His work has appeared in Politico and Rewire.
In the past few years, travel has become a priority, whether it's a road trip to some little town in Montana or a museum of culture in Ísafjörður, Iceland.

6 Comments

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  • It’s gotta be Cooney. I like Whitney but she has no traction east of the divide. My guess is she’s getting her name out there for a run at the new House seat in 2024.

  • I’m afraid you’re right, Gianforte’s got the Republican nomination locked up. Fox is bad, but nowhere near as bad as Gianforte.

    I remember when Gianforte came to Baker when he was running against Bullock and I got to talk to him for a fair amount because not very many people showed up. I was amazed how much he lied about Bullock’s record. I can understand Gianforte, like so many politicians, lying when it was useful to him, but what amazed me is that he lied when there was no point, none at all, and he might even have been able to turn the truth to his advantage. But he lied when it didn’t even help him.

    It’s alarming, really.

    I’ve been reading Brandy Lee’s work on Donald Trump. She’s a psychiatrist who is arguing that mental health professionals have a duty to warn the public when they know that a leader is dangerous. Lots of politicians may have mental health issues. Lincoln, for example, suffered from severe depression. FDR scored very high in narcissistic traits. Nevertheless both were competent leaders and successfully led the country through dangerous times. Even if a political leader has mental health issues, there is no duty to warn unless they are also dangerous, a threat to the public.

    From what I have seen of Gianforte, I’m beginning to wonder if he is not dangerous in much the same way that Brandy Lee believes that Trump is. Let us not forget, Gianforte assaulted a reporter who was acting well within professional norms, simply asking relevant questions. When has this happened before in Montana?

    A leader who has a dangerous personality structure, perhaps being a malignant narcissist, a psychopath, or deeply paranoid, is dangerous not just because of what they may decide but also because of what they bring out in their followers. As Freud long ago pointed out, followers identify with their leaders, becoming like them, as well as taking on the collective character of the group they lead.

    People can behave much differently than they ordinarily would if they become a member of a group led by a malignant narcissist or a psychopath. These kinds of leaders build power by releasing the energy repressed in the shadow side of their followers. Ordinarily, we repress traits in ourselves, like paranoia, rage, and resentment, that others find unacceptable. We throw these traits into our shadows, as Jung described it, denying and repressing them, hiding them from others. But a leader who gives license to these traits, pretending they are worthy and moral, and allows them to become group traits, can become very powerful, holding great sway over their followers. Releasing the shadow side of ourselves is as intoxicating as it is dangerous.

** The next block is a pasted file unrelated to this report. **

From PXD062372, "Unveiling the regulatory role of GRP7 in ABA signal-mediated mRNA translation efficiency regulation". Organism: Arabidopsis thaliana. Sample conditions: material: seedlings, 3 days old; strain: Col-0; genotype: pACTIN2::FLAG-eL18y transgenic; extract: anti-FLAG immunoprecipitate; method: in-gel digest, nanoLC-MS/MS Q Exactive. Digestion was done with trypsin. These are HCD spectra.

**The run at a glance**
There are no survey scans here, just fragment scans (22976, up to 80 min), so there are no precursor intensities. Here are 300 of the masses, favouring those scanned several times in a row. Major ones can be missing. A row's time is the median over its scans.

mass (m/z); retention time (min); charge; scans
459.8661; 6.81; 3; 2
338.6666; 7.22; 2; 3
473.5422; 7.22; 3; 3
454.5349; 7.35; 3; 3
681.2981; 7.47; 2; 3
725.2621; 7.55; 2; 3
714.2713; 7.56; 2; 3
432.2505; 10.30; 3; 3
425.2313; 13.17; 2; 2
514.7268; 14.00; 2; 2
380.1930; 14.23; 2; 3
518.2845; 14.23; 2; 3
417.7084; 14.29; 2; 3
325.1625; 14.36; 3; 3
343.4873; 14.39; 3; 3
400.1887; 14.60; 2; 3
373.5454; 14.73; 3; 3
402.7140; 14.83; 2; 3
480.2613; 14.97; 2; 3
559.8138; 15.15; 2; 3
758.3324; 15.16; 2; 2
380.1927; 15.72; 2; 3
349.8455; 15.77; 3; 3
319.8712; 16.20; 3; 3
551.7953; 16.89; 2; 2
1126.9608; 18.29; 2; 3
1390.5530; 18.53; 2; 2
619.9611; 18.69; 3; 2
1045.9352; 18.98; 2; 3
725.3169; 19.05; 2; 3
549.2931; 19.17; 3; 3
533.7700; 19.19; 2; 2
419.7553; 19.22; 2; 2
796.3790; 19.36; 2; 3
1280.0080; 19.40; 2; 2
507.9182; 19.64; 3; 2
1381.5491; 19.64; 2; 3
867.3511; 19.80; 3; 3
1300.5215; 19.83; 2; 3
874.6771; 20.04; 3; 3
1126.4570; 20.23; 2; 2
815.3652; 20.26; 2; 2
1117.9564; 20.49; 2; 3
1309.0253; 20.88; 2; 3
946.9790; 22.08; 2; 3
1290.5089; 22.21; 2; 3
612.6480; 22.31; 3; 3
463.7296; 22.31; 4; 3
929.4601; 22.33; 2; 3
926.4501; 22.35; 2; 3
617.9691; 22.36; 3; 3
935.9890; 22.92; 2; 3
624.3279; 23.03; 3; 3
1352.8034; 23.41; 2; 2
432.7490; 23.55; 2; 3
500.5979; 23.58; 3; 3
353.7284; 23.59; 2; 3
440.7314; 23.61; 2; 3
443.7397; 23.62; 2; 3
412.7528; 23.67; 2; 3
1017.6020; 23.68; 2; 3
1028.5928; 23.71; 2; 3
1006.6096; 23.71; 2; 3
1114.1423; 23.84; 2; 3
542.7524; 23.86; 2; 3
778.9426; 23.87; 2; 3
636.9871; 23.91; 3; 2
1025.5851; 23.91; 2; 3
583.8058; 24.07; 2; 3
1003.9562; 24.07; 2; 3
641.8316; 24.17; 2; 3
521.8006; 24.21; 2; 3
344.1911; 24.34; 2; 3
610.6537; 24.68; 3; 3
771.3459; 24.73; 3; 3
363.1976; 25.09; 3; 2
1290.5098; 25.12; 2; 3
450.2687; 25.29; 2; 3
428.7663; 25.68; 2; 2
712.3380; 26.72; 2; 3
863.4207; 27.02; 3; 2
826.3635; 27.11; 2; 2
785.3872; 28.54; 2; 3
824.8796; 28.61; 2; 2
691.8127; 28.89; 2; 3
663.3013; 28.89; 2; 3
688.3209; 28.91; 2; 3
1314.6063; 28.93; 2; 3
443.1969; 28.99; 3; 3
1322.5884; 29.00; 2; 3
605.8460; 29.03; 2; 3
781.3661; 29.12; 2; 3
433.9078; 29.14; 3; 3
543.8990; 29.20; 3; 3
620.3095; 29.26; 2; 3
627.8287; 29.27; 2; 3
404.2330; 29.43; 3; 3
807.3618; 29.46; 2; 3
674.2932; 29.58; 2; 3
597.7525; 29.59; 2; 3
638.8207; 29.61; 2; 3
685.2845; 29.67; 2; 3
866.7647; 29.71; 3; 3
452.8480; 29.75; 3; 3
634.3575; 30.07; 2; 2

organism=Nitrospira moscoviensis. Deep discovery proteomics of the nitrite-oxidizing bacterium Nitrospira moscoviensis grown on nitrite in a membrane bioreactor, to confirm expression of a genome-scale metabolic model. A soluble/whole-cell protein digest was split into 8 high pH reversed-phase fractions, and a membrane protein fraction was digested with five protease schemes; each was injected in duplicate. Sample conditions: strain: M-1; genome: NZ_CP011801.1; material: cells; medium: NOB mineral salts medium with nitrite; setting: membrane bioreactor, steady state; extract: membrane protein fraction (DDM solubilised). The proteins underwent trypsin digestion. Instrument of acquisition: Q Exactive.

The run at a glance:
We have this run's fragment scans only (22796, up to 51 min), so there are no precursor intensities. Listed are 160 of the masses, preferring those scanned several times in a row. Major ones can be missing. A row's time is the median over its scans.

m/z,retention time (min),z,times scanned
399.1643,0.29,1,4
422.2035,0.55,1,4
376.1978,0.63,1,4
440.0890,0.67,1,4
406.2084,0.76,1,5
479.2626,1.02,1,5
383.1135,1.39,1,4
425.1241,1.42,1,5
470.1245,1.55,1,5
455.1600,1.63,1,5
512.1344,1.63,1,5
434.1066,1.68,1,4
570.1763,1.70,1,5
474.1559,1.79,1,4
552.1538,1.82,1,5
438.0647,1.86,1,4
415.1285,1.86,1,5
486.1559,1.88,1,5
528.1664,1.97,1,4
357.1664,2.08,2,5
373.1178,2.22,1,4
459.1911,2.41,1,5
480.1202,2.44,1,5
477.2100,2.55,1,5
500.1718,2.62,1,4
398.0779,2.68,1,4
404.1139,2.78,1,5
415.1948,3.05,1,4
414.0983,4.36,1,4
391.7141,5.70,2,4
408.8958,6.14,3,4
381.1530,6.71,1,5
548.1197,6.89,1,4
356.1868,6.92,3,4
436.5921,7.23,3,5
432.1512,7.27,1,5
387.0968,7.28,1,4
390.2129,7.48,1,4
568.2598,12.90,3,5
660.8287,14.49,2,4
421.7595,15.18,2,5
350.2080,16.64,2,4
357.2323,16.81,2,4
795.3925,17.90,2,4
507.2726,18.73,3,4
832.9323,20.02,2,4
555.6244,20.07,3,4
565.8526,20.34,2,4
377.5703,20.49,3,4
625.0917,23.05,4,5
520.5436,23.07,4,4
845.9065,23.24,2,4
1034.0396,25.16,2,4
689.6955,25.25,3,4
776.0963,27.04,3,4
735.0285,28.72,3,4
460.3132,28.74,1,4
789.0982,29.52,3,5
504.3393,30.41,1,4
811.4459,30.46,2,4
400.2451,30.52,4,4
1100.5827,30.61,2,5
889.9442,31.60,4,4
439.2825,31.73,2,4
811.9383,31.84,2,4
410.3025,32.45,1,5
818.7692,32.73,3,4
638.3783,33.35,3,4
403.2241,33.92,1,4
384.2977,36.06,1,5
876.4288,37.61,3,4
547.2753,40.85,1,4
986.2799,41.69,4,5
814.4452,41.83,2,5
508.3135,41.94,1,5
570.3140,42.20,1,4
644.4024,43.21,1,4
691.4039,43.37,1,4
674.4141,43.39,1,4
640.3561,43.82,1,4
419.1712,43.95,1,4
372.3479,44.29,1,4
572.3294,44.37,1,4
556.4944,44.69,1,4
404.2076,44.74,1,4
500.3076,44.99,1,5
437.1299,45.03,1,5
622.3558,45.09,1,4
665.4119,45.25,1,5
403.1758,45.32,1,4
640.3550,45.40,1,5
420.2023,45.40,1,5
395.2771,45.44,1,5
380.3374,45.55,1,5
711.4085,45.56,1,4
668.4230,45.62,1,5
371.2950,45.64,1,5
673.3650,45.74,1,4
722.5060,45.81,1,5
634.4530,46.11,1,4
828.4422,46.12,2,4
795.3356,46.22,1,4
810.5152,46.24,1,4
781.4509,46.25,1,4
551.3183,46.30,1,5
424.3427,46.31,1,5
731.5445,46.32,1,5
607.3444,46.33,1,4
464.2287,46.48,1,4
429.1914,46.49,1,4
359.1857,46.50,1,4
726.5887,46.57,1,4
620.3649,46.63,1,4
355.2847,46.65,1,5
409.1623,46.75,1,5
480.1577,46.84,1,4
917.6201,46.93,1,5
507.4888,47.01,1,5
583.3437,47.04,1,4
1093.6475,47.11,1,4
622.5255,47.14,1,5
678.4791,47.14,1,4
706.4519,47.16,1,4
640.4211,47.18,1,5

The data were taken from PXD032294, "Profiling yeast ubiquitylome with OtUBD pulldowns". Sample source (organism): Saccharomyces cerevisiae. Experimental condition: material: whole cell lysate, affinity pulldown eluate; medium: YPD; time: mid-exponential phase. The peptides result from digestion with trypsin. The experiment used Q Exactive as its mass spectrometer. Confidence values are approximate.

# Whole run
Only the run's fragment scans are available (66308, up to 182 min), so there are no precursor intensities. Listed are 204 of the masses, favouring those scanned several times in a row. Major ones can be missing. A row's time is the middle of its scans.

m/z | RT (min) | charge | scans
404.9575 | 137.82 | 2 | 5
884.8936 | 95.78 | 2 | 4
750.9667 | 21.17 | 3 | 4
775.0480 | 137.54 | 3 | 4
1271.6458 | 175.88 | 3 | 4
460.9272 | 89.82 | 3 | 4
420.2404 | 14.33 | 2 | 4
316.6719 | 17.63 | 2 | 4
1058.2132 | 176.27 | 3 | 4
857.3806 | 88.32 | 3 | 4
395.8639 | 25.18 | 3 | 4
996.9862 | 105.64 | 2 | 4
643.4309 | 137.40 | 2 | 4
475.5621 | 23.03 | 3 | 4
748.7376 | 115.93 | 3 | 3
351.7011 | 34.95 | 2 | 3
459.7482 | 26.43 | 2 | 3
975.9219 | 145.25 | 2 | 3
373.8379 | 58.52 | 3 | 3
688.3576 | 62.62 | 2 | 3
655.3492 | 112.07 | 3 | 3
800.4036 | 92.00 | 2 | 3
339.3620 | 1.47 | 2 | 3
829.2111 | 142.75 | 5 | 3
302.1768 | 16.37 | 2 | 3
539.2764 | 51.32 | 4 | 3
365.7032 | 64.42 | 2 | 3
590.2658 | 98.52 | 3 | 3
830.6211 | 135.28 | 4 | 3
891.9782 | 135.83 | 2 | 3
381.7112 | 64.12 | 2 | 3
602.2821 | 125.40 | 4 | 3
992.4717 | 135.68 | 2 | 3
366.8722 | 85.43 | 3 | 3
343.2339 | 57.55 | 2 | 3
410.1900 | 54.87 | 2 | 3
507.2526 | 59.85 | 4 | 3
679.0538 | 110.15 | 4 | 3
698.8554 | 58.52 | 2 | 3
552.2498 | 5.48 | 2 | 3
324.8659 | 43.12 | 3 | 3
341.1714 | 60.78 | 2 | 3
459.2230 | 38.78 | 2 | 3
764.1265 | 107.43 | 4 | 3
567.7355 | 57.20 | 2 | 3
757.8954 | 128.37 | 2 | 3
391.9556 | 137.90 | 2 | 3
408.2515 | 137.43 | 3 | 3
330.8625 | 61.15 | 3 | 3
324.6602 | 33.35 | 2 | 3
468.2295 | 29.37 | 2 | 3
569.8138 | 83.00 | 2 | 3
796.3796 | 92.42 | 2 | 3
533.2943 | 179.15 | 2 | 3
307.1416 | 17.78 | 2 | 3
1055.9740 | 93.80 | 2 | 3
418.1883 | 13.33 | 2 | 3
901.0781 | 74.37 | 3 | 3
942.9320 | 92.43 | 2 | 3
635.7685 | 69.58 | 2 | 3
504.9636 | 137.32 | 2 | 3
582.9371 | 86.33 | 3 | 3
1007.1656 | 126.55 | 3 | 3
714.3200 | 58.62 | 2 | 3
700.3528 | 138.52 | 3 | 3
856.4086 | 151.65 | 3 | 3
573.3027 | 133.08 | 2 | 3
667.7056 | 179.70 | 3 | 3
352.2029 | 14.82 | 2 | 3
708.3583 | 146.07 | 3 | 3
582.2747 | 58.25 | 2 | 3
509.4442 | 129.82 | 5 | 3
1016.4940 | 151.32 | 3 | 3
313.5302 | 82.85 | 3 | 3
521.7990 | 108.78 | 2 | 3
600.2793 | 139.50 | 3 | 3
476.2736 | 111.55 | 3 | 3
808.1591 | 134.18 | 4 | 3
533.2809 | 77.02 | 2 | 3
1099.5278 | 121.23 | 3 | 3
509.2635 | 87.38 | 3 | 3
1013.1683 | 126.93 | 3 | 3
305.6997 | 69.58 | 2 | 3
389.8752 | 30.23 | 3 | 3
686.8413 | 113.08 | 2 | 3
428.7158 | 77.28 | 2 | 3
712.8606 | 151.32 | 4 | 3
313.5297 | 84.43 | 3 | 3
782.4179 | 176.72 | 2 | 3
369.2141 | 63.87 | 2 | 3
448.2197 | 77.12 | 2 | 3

I fear what I’ve seen in Gianforte, and I am terrified of what he might bring out in his followers.

  • No, it’s not over.

    Any of the GOP candidates will be a fine Governor, but it’s still too far from the primary to call it.

    The Democrats have some serious work to do because all of their candidates are strictly second tier. No excitement for any of them.

  • With Gianforte’s plans to cut taxes and regulations, at every public outing Gianforte should be asked how his plans will not turn Montana into what happened in Kansas. The message has to be loud and frequent as to what happened in Kansas when conservative policies were enacted. Eventually, Republicans with a modicum of intelligence turned against those policies. As a result, Kansas now has a Democratic governor working for the people, not for the Koch brothers.
    Gianforte MUST detail any impacts of his tax cut proposals and detail the specific regulations that he wants to cancel.
    When, he doesn’t answer the questions, he has to be called out for trying to deceive the Montana residents.